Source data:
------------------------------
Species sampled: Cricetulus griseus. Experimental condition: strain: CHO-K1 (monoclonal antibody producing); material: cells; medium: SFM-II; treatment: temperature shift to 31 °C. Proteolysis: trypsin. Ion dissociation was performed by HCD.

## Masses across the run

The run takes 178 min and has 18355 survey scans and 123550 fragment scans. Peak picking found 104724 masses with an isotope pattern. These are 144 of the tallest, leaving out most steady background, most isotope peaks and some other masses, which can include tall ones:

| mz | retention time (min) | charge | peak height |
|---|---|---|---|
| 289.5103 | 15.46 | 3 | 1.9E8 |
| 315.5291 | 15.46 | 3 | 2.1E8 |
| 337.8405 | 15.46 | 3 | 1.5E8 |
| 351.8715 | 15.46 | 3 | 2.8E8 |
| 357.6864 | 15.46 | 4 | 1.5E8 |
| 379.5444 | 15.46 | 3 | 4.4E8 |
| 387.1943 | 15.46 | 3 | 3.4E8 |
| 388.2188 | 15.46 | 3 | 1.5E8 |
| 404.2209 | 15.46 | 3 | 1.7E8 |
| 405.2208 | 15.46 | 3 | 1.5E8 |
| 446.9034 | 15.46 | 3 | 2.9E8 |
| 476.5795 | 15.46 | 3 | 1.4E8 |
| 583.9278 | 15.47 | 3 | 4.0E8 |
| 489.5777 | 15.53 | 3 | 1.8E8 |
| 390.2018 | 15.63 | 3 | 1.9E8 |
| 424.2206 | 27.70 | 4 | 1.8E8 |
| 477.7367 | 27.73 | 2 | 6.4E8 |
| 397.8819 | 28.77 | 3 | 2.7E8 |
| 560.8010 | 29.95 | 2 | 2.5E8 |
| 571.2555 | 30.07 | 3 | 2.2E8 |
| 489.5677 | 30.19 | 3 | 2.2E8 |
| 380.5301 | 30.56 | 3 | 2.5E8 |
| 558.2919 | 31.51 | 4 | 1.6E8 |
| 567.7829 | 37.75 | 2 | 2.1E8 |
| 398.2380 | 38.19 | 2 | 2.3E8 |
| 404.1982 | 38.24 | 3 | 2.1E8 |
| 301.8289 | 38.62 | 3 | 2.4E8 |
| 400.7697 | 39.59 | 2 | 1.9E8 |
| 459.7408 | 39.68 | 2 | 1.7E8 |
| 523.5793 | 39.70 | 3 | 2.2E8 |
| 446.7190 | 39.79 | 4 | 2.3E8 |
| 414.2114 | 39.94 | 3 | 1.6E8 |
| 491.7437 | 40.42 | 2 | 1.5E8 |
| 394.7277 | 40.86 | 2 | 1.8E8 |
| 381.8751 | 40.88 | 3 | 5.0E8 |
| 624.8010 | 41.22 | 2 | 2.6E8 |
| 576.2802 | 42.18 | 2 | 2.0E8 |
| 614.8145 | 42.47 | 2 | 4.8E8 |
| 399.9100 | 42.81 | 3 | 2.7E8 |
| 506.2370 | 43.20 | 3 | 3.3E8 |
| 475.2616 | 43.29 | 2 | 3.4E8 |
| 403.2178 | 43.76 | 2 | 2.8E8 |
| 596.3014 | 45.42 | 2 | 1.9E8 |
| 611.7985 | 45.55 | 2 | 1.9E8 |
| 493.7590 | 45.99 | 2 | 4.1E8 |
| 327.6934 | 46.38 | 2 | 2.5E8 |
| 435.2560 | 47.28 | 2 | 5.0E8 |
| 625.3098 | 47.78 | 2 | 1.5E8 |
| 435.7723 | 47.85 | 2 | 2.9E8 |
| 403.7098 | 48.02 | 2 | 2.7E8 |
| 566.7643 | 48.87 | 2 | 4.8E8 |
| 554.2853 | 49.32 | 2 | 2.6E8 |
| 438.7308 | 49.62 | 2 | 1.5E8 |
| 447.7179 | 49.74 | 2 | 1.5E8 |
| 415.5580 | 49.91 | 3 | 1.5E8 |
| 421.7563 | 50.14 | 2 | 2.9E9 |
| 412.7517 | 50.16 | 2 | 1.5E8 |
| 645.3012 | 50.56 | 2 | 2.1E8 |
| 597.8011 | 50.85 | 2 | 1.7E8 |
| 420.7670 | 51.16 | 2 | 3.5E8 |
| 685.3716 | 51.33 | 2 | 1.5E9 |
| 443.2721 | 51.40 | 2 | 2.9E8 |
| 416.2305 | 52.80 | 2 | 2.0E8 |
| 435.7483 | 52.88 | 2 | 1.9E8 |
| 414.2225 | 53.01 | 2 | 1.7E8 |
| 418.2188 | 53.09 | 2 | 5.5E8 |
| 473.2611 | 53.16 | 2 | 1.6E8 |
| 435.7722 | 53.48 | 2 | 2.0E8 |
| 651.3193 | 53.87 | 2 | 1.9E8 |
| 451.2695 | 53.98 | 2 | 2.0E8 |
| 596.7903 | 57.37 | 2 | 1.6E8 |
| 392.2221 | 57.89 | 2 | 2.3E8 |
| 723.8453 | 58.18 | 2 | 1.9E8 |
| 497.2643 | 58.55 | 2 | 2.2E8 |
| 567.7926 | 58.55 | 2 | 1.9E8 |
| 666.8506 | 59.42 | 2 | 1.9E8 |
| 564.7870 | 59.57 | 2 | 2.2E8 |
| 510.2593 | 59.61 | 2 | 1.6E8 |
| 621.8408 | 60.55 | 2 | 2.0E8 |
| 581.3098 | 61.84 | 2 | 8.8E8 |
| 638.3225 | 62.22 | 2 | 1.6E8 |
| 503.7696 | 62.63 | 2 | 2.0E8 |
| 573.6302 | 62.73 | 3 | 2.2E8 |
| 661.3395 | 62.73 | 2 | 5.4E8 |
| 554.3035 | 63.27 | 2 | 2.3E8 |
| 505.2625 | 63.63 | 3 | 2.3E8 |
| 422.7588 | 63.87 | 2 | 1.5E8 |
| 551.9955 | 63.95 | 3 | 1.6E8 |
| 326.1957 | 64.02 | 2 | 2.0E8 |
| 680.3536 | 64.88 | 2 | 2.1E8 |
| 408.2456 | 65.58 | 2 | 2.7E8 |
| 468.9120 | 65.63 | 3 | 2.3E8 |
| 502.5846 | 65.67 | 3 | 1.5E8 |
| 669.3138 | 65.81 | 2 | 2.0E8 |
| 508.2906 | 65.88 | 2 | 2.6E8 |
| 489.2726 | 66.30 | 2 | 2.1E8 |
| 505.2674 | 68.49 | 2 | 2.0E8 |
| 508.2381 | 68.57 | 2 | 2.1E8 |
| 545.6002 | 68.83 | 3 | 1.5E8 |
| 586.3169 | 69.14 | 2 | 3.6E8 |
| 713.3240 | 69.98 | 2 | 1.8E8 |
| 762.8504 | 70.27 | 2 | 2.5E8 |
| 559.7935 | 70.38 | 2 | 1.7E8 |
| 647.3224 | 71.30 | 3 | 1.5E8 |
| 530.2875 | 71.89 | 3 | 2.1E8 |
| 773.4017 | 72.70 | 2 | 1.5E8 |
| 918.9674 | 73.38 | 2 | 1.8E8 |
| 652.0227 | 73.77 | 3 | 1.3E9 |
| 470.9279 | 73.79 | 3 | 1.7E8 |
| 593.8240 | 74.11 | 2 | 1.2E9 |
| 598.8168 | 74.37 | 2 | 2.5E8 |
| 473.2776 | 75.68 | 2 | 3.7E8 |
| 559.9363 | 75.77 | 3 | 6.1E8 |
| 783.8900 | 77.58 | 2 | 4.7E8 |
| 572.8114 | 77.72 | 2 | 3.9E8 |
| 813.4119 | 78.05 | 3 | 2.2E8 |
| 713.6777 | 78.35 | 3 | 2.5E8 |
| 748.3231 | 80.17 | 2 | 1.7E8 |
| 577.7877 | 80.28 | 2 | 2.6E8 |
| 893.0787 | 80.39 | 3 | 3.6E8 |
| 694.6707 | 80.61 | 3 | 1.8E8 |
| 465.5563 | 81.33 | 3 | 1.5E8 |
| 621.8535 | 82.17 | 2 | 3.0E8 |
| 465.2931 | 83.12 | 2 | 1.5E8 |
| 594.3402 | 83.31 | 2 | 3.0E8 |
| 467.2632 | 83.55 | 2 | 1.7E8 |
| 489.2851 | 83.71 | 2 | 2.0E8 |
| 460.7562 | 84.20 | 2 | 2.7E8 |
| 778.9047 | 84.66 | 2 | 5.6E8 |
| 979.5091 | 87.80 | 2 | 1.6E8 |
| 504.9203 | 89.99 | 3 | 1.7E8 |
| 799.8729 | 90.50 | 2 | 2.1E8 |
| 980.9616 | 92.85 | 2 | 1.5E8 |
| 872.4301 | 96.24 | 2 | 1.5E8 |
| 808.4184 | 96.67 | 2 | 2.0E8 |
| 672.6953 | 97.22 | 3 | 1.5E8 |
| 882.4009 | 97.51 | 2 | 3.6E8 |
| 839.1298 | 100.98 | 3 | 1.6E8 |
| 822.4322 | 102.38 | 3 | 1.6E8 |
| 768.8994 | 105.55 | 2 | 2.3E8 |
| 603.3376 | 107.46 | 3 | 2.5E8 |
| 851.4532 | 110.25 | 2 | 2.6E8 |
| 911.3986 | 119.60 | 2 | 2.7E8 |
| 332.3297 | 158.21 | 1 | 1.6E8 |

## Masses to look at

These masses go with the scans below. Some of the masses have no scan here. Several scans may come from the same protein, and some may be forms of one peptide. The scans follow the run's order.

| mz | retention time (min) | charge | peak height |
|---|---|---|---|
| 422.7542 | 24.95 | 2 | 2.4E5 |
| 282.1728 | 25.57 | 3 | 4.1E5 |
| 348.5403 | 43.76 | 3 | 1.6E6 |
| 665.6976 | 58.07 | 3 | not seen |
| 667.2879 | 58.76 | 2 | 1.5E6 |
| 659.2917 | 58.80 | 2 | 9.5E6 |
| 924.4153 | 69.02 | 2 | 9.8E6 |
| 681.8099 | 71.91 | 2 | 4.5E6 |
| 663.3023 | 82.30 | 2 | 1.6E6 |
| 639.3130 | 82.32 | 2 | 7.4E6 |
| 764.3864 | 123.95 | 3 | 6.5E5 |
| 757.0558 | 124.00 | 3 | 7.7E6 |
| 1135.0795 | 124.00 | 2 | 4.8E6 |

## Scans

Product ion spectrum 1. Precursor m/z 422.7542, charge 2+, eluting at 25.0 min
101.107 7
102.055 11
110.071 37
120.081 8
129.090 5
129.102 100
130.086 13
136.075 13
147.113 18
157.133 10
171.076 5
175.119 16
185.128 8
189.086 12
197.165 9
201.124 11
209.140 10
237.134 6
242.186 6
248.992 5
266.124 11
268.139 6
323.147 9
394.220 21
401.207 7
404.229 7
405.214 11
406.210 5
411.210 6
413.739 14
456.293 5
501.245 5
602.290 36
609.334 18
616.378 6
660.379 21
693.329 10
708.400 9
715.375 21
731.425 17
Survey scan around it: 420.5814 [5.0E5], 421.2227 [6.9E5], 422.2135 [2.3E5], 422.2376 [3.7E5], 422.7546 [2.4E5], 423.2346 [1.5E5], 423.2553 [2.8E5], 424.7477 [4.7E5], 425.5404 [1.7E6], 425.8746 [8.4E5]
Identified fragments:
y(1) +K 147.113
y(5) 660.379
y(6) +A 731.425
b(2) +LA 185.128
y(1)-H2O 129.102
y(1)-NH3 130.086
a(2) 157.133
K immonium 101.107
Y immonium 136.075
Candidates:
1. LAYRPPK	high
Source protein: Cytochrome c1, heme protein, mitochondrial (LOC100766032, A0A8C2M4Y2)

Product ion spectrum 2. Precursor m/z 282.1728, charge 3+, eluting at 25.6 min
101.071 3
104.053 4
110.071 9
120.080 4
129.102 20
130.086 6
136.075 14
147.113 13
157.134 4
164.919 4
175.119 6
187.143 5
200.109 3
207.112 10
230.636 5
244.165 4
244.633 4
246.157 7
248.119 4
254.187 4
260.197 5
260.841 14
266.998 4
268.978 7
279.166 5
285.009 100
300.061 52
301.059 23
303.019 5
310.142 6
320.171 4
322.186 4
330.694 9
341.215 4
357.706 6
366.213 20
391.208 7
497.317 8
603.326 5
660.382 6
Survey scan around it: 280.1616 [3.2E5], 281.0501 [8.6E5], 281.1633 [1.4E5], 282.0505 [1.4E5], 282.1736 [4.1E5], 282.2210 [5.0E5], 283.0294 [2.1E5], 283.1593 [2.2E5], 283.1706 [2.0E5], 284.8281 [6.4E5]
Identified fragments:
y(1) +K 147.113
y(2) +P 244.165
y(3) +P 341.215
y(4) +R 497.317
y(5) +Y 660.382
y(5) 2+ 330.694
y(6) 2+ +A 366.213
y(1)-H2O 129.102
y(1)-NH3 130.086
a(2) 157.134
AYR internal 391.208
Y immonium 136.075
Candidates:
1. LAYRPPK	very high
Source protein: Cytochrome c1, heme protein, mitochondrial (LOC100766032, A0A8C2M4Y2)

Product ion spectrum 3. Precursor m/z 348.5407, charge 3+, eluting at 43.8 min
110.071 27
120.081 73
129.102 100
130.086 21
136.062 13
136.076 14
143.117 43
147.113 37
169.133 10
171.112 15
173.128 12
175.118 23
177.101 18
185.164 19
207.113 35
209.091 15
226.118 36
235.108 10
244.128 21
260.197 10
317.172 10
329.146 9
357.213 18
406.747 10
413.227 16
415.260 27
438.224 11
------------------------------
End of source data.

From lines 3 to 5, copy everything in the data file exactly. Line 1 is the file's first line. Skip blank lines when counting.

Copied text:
The run takes 178 min and has 18355 survey scans and 123550 fragment scans. Peak picking found 104724 masses with an isotope pattern. These are 144 of the tallest, leaving out most steady background, most isotope peaks and some other masses, which can include tall ones:

| mz | retention time (min) | charge | peak height |
|---|---|---|---|